C# in Depth, 3rd Video Edition

C# in Depth, 3rd Video Edition
C# in Depth, 3rd Video Edition

English | MP4 | AVC 1280×720 | AAC 44KHz 2ch | 21h 10m | 3.97 GB
eLearning | Skill level: All Levels

If you’re a .NET developer, you’ll use C# whether you’re building an advanced enterprise application or just slamming out a quick app. In C# 5 you can do amazing things with generics, lambda expressions, dynamic typing, LINQ, iterator blocks, and other features. But first you have to learn it in depth. C# in Depth, Third Edition has been thoroughly revised to cover the features of C# 5, including the subtleties of writing maintainable asynchronous code. You’ll see the power of C# in action, learning how to work with high-value features that you’ll be glad to have in your toolkit. And you’ll learn to avoid hidden pitfalls of C# programming with the help of crystal clear explanations of “behind the scenes” issues.


  • Updated for C# 5
  • The async/await feature
  • How C# works and why

This book/course assumes you’ve digested your first C# book and are hungry for more!

+ Table of Contents

1 The changing face of C# development
2 Sorting and filtering
3 Handling an absence of data
4 COM and dynamic typing
5 Dissecting the .NET platform
6 Didactic code isn’t production code
7 Core foundations – building on C# 1
8 A recipe for simple delegates
9 Combining and removing delegates
10 Type system characteristics
11 When is C# 1’s type system not rich enough
12 Value types and reference types
13 Dispelling myths
14 Boxing and unboxing
15 Beyond C# 1 – new features on a solid base
16 Features related to the type system
17 Features related to value types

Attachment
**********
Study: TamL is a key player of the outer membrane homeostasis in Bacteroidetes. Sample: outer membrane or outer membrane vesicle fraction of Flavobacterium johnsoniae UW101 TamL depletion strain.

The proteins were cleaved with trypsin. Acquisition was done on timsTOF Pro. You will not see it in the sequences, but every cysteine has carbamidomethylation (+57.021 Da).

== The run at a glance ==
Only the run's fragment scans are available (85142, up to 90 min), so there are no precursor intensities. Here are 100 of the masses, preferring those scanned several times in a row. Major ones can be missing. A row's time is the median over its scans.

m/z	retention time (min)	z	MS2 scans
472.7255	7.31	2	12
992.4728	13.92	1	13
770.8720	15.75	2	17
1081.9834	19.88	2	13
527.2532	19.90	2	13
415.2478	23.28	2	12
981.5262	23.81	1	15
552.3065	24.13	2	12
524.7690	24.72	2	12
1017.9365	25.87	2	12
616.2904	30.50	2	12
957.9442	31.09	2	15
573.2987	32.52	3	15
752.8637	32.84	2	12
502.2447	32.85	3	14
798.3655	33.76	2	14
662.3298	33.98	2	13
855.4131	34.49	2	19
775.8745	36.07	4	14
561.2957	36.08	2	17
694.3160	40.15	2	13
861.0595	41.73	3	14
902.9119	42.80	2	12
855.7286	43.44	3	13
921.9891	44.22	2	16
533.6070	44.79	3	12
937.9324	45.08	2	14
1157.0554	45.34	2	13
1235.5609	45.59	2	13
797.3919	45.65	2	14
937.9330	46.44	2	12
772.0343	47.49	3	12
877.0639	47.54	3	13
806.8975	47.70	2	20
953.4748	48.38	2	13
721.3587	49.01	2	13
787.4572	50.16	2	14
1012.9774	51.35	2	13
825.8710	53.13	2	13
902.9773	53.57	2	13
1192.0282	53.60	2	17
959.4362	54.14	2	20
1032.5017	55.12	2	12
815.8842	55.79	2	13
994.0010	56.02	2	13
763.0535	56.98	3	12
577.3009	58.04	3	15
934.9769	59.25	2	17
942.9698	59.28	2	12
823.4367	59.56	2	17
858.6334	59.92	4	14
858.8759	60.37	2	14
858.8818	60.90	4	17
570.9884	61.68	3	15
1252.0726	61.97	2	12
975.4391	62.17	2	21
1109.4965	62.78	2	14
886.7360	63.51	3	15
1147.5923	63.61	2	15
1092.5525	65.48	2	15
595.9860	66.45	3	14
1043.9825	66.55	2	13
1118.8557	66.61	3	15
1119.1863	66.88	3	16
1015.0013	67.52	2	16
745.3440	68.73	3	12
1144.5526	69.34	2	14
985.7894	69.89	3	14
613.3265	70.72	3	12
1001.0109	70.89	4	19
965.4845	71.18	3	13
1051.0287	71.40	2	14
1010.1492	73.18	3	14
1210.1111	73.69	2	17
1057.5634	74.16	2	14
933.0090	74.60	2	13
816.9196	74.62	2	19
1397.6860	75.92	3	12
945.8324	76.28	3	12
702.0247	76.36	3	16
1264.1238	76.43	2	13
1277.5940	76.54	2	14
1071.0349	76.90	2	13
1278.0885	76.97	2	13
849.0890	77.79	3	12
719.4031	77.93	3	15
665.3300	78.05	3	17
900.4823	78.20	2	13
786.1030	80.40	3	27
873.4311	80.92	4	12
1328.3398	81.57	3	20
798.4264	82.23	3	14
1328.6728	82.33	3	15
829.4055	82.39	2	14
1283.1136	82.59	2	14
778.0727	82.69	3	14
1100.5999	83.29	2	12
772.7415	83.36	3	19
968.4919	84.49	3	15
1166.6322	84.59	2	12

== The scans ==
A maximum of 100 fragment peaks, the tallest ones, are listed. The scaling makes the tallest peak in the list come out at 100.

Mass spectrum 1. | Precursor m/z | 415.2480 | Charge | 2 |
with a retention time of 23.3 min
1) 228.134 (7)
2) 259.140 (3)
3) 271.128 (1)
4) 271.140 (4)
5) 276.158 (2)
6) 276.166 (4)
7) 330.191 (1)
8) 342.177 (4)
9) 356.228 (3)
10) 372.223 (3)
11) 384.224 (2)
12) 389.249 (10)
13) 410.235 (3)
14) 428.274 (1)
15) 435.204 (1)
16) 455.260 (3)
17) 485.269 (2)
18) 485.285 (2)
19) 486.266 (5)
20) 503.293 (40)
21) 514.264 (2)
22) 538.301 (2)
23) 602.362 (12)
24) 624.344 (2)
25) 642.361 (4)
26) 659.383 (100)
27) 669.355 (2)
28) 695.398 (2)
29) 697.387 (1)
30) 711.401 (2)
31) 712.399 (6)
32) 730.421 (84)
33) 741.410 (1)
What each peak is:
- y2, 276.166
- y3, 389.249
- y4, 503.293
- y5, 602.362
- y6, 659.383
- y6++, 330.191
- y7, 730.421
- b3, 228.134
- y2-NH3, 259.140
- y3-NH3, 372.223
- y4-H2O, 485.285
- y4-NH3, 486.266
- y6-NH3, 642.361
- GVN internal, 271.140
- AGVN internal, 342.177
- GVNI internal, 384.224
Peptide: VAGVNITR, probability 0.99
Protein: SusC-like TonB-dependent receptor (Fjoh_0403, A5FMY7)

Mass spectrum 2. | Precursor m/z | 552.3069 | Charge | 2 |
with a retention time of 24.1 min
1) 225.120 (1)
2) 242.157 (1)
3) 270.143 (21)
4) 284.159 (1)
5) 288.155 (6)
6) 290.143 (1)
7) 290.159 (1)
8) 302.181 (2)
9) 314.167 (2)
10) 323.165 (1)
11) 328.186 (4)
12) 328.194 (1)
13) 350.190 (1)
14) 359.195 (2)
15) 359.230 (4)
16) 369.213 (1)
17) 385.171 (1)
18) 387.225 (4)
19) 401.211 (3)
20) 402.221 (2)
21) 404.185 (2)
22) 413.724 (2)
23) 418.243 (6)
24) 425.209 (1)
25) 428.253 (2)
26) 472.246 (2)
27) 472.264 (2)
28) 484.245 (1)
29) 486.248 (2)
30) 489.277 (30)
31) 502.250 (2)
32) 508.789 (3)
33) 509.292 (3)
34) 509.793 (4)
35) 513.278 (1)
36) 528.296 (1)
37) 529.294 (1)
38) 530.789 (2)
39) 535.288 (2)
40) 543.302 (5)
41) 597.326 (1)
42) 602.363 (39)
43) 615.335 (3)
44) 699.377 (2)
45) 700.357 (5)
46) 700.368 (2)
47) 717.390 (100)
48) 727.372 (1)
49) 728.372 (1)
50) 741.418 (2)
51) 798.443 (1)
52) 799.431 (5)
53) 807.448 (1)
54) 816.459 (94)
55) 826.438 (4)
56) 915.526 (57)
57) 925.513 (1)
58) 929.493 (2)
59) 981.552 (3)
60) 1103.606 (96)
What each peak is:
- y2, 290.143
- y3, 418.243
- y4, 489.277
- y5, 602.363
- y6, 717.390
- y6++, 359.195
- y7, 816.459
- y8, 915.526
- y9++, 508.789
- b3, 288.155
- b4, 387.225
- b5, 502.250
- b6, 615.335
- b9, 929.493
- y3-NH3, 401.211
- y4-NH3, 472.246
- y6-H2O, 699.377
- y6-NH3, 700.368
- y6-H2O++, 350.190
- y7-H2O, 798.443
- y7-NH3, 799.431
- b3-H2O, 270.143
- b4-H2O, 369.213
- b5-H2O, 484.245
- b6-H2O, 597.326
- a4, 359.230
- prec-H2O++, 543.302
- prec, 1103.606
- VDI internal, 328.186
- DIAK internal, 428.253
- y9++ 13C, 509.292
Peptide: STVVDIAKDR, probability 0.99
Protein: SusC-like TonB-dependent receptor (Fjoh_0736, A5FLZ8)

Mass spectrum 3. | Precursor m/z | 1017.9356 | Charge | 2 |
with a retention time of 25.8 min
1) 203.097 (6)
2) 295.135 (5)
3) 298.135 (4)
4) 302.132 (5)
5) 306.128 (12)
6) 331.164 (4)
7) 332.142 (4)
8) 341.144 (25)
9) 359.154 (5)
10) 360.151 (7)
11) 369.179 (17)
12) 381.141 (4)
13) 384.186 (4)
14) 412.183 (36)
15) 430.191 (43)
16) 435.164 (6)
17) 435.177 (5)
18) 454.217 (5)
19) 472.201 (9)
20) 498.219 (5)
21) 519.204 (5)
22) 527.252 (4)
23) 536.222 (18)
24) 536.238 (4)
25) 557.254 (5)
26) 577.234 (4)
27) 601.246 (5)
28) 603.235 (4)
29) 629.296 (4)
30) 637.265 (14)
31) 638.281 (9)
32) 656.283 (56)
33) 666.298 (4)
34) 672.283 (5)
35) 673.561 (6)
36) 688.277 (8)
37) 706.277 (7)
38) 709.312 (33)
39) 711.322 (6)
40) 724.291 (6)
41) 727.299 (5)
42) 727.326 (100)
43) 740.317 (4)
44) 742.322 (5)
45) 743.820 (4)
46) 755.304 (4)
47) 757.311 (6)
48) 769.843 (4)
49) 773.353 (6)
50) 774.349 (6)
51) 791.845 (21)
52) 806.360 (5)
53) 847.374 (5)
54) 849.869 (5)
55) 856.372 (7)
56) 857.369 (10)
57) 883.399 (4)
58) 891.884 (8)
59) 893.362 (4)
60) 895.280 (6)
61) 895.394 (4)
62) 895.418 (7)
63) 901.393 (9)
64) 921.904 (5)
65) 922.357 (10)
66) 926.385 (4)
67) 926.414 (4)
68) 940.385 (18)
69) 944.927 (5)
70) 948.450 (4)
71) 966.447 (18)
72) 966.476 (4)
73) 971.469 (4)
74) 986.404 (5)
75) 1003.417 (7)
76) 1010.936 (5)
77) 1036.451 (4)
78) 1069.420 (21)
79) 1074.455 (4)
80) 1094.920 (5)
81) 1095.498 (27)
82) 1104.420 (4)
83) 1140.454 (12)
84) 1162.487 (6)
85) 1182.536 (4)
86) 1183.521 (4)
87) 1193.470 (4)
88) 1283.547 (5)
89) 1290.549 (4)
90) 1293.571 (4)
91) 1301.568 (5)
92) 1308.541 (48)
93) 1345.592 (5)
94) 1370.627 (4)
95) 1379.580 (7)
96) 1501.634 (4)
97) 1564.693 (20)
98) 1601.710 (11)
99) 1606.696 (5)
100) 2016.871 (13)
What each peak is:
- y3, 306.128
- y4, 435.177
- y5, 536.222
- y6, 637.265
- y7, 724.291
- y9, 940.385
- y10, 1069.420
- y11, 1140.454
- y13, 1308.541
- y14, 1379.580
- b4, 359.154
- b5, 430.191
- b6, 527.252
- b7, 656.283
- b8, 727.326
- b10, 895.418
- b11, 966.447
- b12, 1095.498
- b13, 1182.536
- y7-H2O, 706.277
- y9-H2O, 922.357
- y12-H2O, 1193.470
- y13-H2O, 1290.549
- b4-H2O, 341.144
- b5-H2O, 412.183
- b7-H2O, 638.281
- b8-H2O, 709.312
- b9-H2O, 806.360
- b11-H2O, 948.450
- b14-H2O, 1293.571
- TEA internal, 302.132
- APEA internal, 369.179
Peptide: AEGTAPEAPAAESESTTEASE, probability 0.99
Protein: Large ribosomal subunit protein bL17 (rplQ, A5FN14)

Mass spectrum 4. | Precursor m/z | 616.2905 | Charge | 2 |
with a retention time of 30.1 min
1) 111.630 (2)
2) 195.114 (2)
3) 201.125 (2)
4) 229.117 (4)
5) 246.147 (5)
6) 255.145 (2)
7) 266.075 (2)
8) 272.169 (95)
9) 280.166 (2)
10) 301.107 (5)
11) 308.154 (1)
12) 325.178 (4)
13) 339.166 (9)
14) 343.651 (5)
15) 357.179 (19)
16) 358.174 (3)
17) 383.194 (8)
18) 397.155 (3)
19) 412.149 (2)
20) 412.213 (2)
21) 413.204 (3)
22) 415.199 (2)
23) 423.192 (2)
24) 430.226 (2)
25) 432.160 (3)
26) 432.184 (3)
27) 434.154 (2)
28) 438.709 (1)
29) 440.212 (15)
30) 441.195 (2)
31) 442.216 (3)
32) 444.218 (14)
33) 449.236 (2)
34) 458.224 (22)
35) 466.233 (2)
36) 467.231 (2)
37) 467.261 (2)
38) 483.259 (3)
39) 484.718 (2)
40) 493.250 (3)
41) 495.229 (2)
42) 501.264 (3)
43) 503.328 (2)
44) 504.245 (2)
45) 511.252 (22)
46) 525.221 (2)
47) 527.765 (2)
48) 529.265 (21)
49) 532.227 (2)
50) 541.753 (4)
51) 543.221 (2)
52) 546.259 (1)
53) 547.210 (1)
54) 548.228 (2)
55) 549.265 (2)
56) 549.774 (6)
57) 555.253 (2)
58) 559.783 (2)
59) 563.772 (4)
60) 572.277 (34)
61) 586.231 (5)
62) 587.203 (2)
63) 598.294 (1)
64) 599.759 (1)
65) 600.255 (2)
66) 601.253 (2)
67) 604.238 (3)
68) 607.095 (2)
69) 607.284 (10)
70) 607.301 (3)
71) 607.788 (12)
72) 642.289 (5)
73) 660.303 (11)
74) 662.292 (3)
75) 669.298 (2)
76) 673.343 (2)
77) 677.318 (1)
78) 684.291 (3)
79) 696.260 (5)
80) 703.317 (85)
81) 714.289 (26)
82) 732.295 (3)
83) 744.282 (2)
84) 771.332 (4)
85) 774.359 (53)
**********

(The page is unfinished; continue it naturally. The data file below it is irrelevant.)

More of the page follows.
18 Parameterized typing with generics
19 Simple generics for everyday use
20 Generic types and type parameters
21 Generic methods and reading generic declarations
22 Beyond the basics
23 Type constraints
24 Type inference for type arguments of generic methods
25 Implementing generics
26 The generic comparison interfaces
27 Advanced generics
28 How the JIT compiler handles generics
29 Generic iteration
30 Reflection and generics
31 Limitations of generics in C# and other languages
32 Lack of generic variance
33 Lack of operator constraints or a “numeric” constraint
34 Comparison with C++ templates
35 Comparison with Java generics
36 Saying nothing with nullable types
37 Patterns for representing null values in C# 1
38 System.Nullable_T_ and System.Nullable
39 Boxing Nullable_T_ and unboxing
40 C# 2’s syntactic sugar for nullable types
41 Nullable conversions and operators
42 Nullable logic
43 The null coalescing operator
44 Novel uses of nullable types
45 Painless comparisons with the null coalescing operator
46 Fast-tracked delegates
47 Method group conversions
48 Covariance of delegate return types
49 Inline delegate actions with anonymous methods
50 Returning values from anonymous methods
51 Capturing variables in anonymous methods
52 What’s the point of captured variables
53 Local variable instantiations
54 Captured variable guidelines and summary
55 Implementing iterators the easy way
56 C# 2 – Simple iterators with yield statements
57 Advanced iterator execution flow
58 Real-life iterator examples
59 Iterating over lines in a file
60 Filtering items lazily using an iterator block and a predicate
61 Pseudo-synchronous code with the Concurrency and Coordination Runtime
62 Concluding C# 2 – the final features
63 Creating a type with multiple files